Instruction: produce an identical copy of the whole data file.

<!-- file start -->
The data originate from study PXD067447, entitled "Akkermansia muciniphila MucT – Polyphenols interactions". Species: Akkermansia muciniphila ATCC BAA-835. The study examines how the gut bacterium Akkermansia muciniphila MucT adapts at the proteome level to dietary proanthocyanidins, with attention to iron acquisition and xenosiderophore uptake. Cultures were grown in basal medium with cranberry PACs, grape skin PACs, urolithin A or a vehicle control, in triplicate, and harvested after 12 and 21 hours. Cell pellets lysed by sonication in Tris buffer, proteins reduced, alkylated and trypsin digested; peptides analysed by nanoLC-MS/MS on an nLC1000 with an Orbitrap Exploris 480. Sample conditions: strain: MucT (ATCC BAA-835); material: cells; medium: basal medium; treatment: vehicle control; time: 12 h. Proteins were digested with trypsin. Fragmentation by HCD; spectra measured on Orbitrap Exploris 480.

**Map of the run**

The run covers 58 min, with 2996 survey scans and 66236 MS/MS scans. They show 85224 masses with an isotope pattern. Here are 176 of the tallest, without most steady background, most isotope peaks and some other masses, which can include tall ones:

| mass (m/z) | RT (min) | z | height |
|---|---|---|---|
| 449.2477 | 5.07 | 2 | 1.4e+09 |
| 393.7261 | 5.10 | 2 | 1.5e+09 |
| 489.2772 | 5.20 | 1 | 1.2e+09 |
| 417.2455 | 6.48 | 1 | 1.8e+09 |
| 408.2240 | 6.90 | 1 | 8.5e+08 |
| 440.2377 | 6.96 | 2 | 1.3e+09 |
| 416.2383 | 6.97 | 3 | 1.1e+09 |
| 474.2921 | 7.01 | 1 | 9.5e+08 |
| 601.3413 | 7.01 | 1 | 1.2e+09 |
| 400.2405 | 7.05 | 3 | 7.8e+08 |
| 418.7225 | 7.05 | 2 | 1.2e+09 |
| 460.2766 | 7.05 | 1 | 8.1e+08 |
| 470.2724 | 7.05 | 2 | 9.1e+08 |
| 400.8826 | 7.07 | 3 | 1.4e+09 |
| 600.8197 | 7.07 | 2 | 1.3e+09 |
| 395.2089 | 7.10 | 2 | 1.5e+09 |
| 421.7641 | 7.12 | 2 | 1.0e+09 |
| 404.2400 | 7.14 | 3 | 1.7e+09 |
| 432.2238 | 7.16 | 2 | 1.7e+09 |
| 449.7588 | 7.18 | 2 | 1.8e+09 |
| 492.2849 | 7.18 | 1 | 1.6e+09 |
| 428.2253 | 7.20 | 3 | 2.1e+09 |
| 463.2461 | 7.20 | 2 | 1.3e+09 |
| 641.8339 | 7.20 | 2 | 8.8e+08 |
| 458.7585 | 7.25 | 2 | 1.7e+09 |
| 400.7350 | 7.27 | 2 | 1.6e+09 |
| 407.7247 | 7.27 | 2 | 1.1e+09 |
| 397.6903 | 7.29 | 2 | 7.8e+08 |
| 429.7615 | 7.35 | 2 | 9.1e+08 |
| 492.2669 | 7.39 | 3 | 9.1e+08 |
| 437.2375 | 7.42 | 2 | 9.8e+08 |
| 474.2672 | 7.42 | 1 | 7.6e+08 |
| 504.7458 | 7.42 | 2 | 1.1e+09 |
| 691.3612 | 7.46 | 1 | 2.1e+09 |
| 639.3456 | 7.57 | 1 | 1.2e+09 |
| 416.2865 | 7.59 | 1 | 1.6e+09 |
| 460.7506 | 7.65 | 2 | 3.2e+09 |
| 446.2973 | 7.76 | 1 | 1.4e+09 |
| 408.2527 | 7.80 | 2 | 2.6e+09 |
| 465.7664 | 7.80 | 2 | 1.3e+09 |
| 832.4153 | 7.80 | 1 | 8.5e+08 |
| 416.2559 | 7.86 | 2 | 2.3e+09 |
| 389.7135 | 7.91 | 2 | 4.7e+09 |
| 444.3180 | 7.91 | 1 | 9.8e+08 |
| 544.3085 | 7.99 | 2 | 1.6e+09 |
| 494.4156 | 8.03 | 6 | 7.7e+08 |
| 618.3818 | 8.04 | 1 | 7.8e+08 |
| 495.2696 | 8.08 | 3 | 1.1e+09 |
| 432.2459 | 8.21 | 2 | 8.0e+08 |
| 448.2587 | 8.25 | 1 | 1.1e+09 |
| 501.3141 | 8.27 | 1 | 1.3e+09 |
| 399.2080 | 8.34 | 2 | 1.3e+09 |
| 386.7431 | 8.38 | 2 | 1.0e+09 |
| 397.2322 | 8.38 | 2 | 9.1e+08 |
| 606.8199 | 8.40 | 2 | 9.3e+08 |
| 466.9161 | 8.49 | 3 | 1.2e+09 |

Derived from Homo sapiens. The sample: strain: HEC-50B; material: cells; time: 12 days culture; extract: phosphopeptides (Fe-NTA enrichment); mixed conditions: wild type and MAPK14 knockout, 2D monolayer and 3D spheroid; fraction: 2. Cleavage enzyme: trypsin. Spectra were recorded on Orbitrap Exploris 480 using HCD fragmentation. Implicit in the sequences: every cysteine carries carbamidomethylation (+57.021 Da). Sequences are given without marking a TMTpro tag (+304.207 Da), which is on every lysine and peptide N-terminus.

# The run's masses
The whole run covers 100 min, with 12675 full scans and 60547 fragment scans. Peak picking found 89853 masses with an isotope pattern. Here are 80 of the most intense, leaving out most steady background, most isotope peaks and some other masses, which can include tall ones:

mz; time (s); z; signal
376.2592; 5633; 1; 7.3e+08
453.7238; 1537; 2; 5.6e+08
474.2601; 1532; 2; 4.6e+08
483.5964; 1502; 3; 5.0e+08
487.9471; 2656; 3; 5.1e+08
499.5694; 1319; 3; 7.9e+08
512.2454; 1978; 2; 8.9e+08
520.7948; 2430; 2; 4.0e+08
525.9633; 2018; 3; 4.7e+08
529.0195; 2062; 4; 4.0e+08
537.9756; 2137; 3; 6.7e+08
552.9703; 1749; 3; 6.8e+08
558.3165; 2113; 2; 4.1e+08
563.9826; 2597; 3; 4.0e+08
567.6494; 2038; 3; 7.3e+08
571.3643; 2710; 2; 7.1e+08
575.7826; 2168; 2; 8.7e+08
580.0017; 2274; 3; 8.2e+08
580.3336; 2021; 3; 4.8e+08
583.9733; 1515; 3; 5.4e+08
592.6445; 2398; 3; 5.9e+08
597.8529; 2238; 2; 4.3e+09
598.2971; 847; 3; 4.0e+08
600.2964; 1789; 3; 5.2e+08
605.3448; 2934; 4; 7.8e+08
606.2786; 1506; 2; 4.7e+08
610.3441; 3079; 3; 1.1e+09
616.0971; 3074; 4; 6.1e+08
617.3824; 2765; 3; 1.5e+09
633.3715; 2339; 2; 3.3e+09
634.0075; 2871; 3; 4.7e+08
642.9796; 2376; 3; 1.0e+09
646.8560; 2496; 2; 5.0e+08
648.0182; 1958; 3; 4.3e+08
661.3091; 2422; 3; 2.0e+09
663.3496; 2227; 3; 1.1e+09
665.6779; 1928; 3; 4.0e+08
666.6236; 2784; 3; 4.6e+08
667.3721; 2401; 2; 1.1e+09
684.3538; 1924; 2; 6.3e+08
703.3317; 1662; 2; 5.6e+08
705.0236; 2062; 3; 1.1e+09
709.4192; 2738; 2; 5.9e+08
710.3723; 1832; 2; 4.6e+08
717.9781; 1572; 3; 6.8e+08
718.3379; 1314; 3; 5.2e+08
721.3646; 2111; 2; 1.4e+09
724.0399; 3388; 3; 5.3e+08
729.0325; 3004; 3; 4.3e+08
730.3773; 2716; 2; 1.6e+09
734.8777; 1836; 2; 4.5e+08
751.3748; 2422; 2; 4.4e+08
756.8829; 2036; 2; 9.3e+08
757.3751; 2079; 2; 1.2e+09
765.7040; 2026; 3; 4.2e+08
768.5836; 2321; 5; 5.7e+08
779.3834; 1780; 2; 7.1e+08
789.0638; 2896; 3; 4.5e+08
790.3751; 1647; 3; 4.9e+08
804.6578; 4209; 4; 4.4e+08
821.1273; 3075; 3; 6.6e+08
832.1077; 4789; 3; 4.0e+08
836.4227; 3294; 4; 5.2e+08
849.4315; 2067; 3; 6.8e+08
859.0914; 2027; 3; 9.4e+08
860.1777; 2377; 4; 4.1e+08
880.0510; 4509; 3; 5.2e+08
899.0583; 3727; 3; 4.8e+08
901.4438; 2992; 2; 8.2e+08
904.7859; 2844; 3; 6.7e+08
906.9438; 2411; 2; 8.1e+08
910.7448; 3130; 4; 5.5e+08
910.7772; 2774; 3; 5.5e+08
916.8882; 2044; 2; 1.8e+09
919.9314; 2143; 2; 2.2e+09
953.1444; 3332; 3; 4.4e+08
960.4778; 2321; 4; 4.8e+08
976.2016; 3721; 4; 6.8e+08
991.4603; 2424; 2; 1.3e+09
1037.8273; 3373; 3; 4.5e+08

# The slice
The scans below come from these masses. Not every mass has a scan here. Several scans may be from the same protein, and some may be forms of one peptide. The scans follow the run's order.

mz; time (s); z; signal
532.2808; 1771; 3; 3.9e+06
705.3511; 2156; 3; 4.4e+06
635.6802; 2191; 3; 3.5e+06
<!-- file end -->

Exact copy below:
The data originate from study PXD067447, entitled "Akkermansia muciniphila MucT – Polyphenols interactions". Species: Akkermansia muciniphila ATCC BAA-835. The study examines how the gut bacterium Akkermansia muciniphila MucT adapts at the proteome level to dietary proanthocyanidins, with attention to iron acquisition and xenosiderophore uptake. Cultures were grown in basal medium with cranberry PACs, grape skin PACs, urolithin A or a vehicle control, in triplicate, and harvested after 12 and 21 hours. Cell pellets lysed by sonication in Tris buffer, proteins reduced, alkylated and trypsin digested; peptides analysed by nanoLC-MS/MS on an nLC1000 with an Orbitrap Exploris 480. Sample conditions: strain: MucT (ATCC BAA-835); material: cells; medium: basal medium; treatment: vehicle control; time: 12 h. Proteins were digested with trypsin. Fragmentation by HCD; spectra measured on Orbitrap Exploris 480.

**Map of the run**

The run covers 58 min, with 2996 survey scans and 66236 MS/MS scans. They show 85224 masses with an isotope pattern. Here are 176 of the tallest, without most steady background, most isotope peaks and some other masses, which can include tall ones:

| mass (m/z) | RT (min) | z | height |
|---|---|---|---|
| 449.2477 | 5.07 | 2 | 1.4e+09 |
| 393.7261 | 5.10 | 2 | 1.5e+09 |
| 489.2772 | 5.20 | 1 | 1.2e+09 |
| 417.2455 | 6.48 | 1 | 1.8e+09 |
| 408.2240 | 6.90 | 1 | 8.5e+08 |
| 440.2377 | 6.96 | 2 | 1.3e+09 |
| 416.2383 | 6.97 | 3 | 1.1e+09 |
| 474.2921 | 7.01 | 1 | 9.5e+08 |
| 601.3413 | 7.01 | 1 | 1.2e+09 |
| 400.2405 | 7.05 | 3 | 7.8e+08 |
| 418.7225 | 7.05 | 2 | 1.2e+09 |
| 460.2766 | 7.05 | 1 | 8.1e+08 |
| 470.2724 | 7.05 | 2 | 9.1e+08 |
| 400.8826 | 7.07 | 3 | 1.4e+09 |
| 600.8197 | 7.07 | 2 | 1.3e+09 |
| 395.2089 | 7.10 | 2 | 1.5e+09 |
| 421.7641 | 7.12 | 2 | 1.0e+09 |
| 404.2400 | 7.14 | 3 | 1.7e+09 |
| 432.2238 | 7.16 | 2 | 1.7e+09 |
| 449.7588 | 7.18 | 2 | 1.8e+09 |
| 492.2849 | 7.18 | 1 | 1.6e+09 |
| 428.2253 | 7.20 | 3 | 2.1e+09 |
| 463.2461 | 7.20 | 2 | 1.3e+09 |
| 641.8339 | 7.20 | 2 | 8.8e+08 |
| 458.7585 | 7.25 | 2 | 1.7e+09 |
| 400.7350 | 7.27 | 2 | 1.6e+09 |
| 407.7247 | 7.27 | 2 | 1.1e+09 |
| 397.6903 | 7.29 | 2 | 7.8e+08 |
| 429.7615 | 7.35 | 2 | 9.1e+08 |
| 492.2669 | 7.39 | 3 | 9.1e+08 |
| 437.2375 | 7.42 | 2 | 9.8e+08 |
| 474.2672 | 7.42 | 1 | 7.6e+08 |
| 504.7458 | 7.42 | 2 | 1.1e+09 |
| 691.3612 | 7.46 | 1 | 2.1e+09 |
| 639.3456 | 7.57 | 1 | 1.2e+09 |
| 416.2865 | 7.59 | 1 | 1.6e+09 |
| 460.7506 | 7.65 | 2 | 3.2e+09 |
| 446.2973 | 7.76 | 1 | 1.4e+09 |
| 408.2527 | 7.80 | 2 | 2.6e+09 |
| 465.7664 | 7.80 | 2 | 1.3e+09 |
| 832.4153 | 7.80 | 1 | 8.5e+08 |
| 416.2559 | 7.86 | 2 | 2.3e+09 |
| 389.7135 | 7.91 | 2 | 4.7e+09 |
| 444.3180 | 7.91 | 1 | 9.8e+08 |
| 544.3085 | 7.99 | 2 | 1.6e+09 |
| 494.4156 | 8.03 | 6 | 7.7e+08 |
| 618.3818 | 8.04 | 1 | 7.8e+08 |
| 495.2696 | 8.08 | 3 | 1.1e+09 |
| 432.2459 | 8.21 | 2 | 8.0e+08 |
| 448.2587 | 8.25 | 1 | 1.1e+09 |
| 501.3141 | 8.27 | 1 | 1.3e+09 |
| 399.2080 | 8.34 | 2 | 1.3e+09 |
| 386.7431 | 8.38 | 2 | 1.0e+09 |
| 397.2322 | 8.38 | 2 | 9.1e+08 |
| 606.8199 | 8.40 | 2 | 9.3e+08 |
| 466.9161 | 8.49 | 3 | 1.2e+09 |

Derived from Homo sapiens. The sample: strain: HEC-50B; material: cells; time: 12 days culture; extract: phosphopeptides (Fe-NTA enrichment); mixed conditions: wild type and MAPK14 knockout, 2D monolayer and 3D spheroid; fraction: 2. Cleavage enzyme: trypsin. Spectra were recorded on Orbitrap Exploris 480 using HCD fragmentation. Implicit in the sequences: every cysteine carries carbamidomethylation (+57.021 Da). Sequences are given without marking a TMTpro tag (+304.207 Da), which is on every lysine and peptide N-terminus.

# The run's masses
The whole run covers 100 min, with 12675 full scans and 60547 fragment scans. Peak picking found 89853 masses with an isotope pattern. Here are 80 of the most intense, leaving out most steady background, most isotope peaks and some other masses, which can include tall ones:

mz; time (s); z; signal
376.2592; 5633; 1; 7.3e+08
453.7238; 1537; 2; 5.6e+08
474.2601; 1532; 2; 4.6e+08
483.5964; 1502; 3; 5.0e+08
487.9471; 2656; 3; 5.1e+08
499.5694; 1319; 3; 7.9e+08
512.2454; 1978; 2; 8.9e+08
520.7948; 2430; 2; 4.0e+08
525.9633; 2018; 3; 4.7e+08
529.0195; 2062; 4; 4.0e+08
537.9756; 2137; 3; 6.7e+08
552.9703; 1749; 3; 6.8e+08
558.3165; 2113; 2; 4.1e+08
563.9826; 2597; 3; 4.0e+08
567.6494; 2038; 3; 7.3e+08
571.3643; 2710; 2; 7.1e+08
575.7826; 2168; 2; 8.7e+08
580.0017; 2274; 3; 8.2e+08
580.3336; 2021; 3; 4.8e+08
583.9733; 1515; 3; 5.4e+08
592.6445; 2398; 3; 5.9e+08
597.8529; 2238; 2; 4.3e+09
598.2971; 847; 3; 4.0e+08
600.2964; 1789; 3; 5.2e+08
605.3448; 2934; 4; 7.8e+08
606.2786; 1506; 2; 4.7e+08
610.3441; 3079; 3; 1.1e+09
616.0971; 3074; 4; 6.1e+08
617.3824; 2765; 3; 1.5e+09
633.3715; 2339; 2; 3.3e+09
634.0075; 2871; 3; 4.7e+08
642.9796; 2376; 3; 1.0e+09
646.8560; 2496; 2; 5.0e+08
648.0182; 1958; 3; 4.3e+08
661.3091; 2422; 3; 2.0e+09
663.3496; 2227; 3; 1.1e+09
665.6779; 1928; 3; 4.0e+08
666.6236; 2784; 3; 4.6e+08
667.3721; 2401; 2; 1.1e+09
684.3538; 1924; 2; 6.3e+08
703.3317; 1662; 2; 5.6e+08
705.0236; 2062; 3; 1.1e+09
709.4192; 2738; 2; 5.9e+08
710.3723; 1832; 2; 4.6e+08
717.9781; 1572; 3; 6.8e+08
718.3379; 1314; 3; 5.2e+08
721.3646; 2111; 2; 1.4e+09
724.0399; 3388; 3; 5.3e+08
729.0325; 3004; 3; 4.3e+08
730.3773; 2716; 2; 1.6e+09
734.8777; 1836; 2; 4.5e+08
751.3748; 2422; 2; 4.4e+08
756.8829; 2036; 2; 9.3e+08
757.3751; 2079; 2; 1.2e+09
765.7040; 2026; 3; 4.2e+08
768.5836; 2321; 5; 5.7e+08
779.3834; 1780; 2; 7.1e+08
789.0638; 2896; 3; 4.5e+08
790.3751; 1647; 3; 4.9e+08
804.6578; 4209; 4; 4.4e+08
821.1273; 3075; 3; 6.6e+08
832.1077; 4789; 3; 4.0e+08
836.4227; 3294; 4; 5.2e+08
849.4315; 2067; 3; 6.8e+08
859.0914; 2027; 3; 9.4e+08
860.1777; 2377; 4; 4.1e+08
880.0510; 4509; 3; 5.2e+08
899.0583; 3727; 3; 4.8e+08
901.4438; 2992; 2; 8.2e+08
904.7859; 2844; 3; 6.7e+08
906.9438; 2411; 2; 8.1e+08
910.7448; 3130; 4; 5.5e+08
910.7772; 2774; 3; 5.5e+08
916.8882; 2044; 2; 1.8e+09
919.9314; 2143; 2; 2.2e+09
953.1444; 3332; 3; 4.4e+08
960.4778; 2321; 4; 4.8e+08
976.2016; 3721; 4; 6.8e+08
991.4603; 2424; 2; 1.3e+09
1037.8273; 3373; 3; 4.5e+08

# The slice
The scans below come from these masses. Not every mass has a scan here. Several scans may be from the same protein, and some may be forms of one peptide. The scans follow the run's order.

mz; time (s); z; signal
532.2808; 1771; 3; 3.9e+06
705.3511; 2156; 3; 4.4e+06
635.6802; 2191; 3; 3.5e+06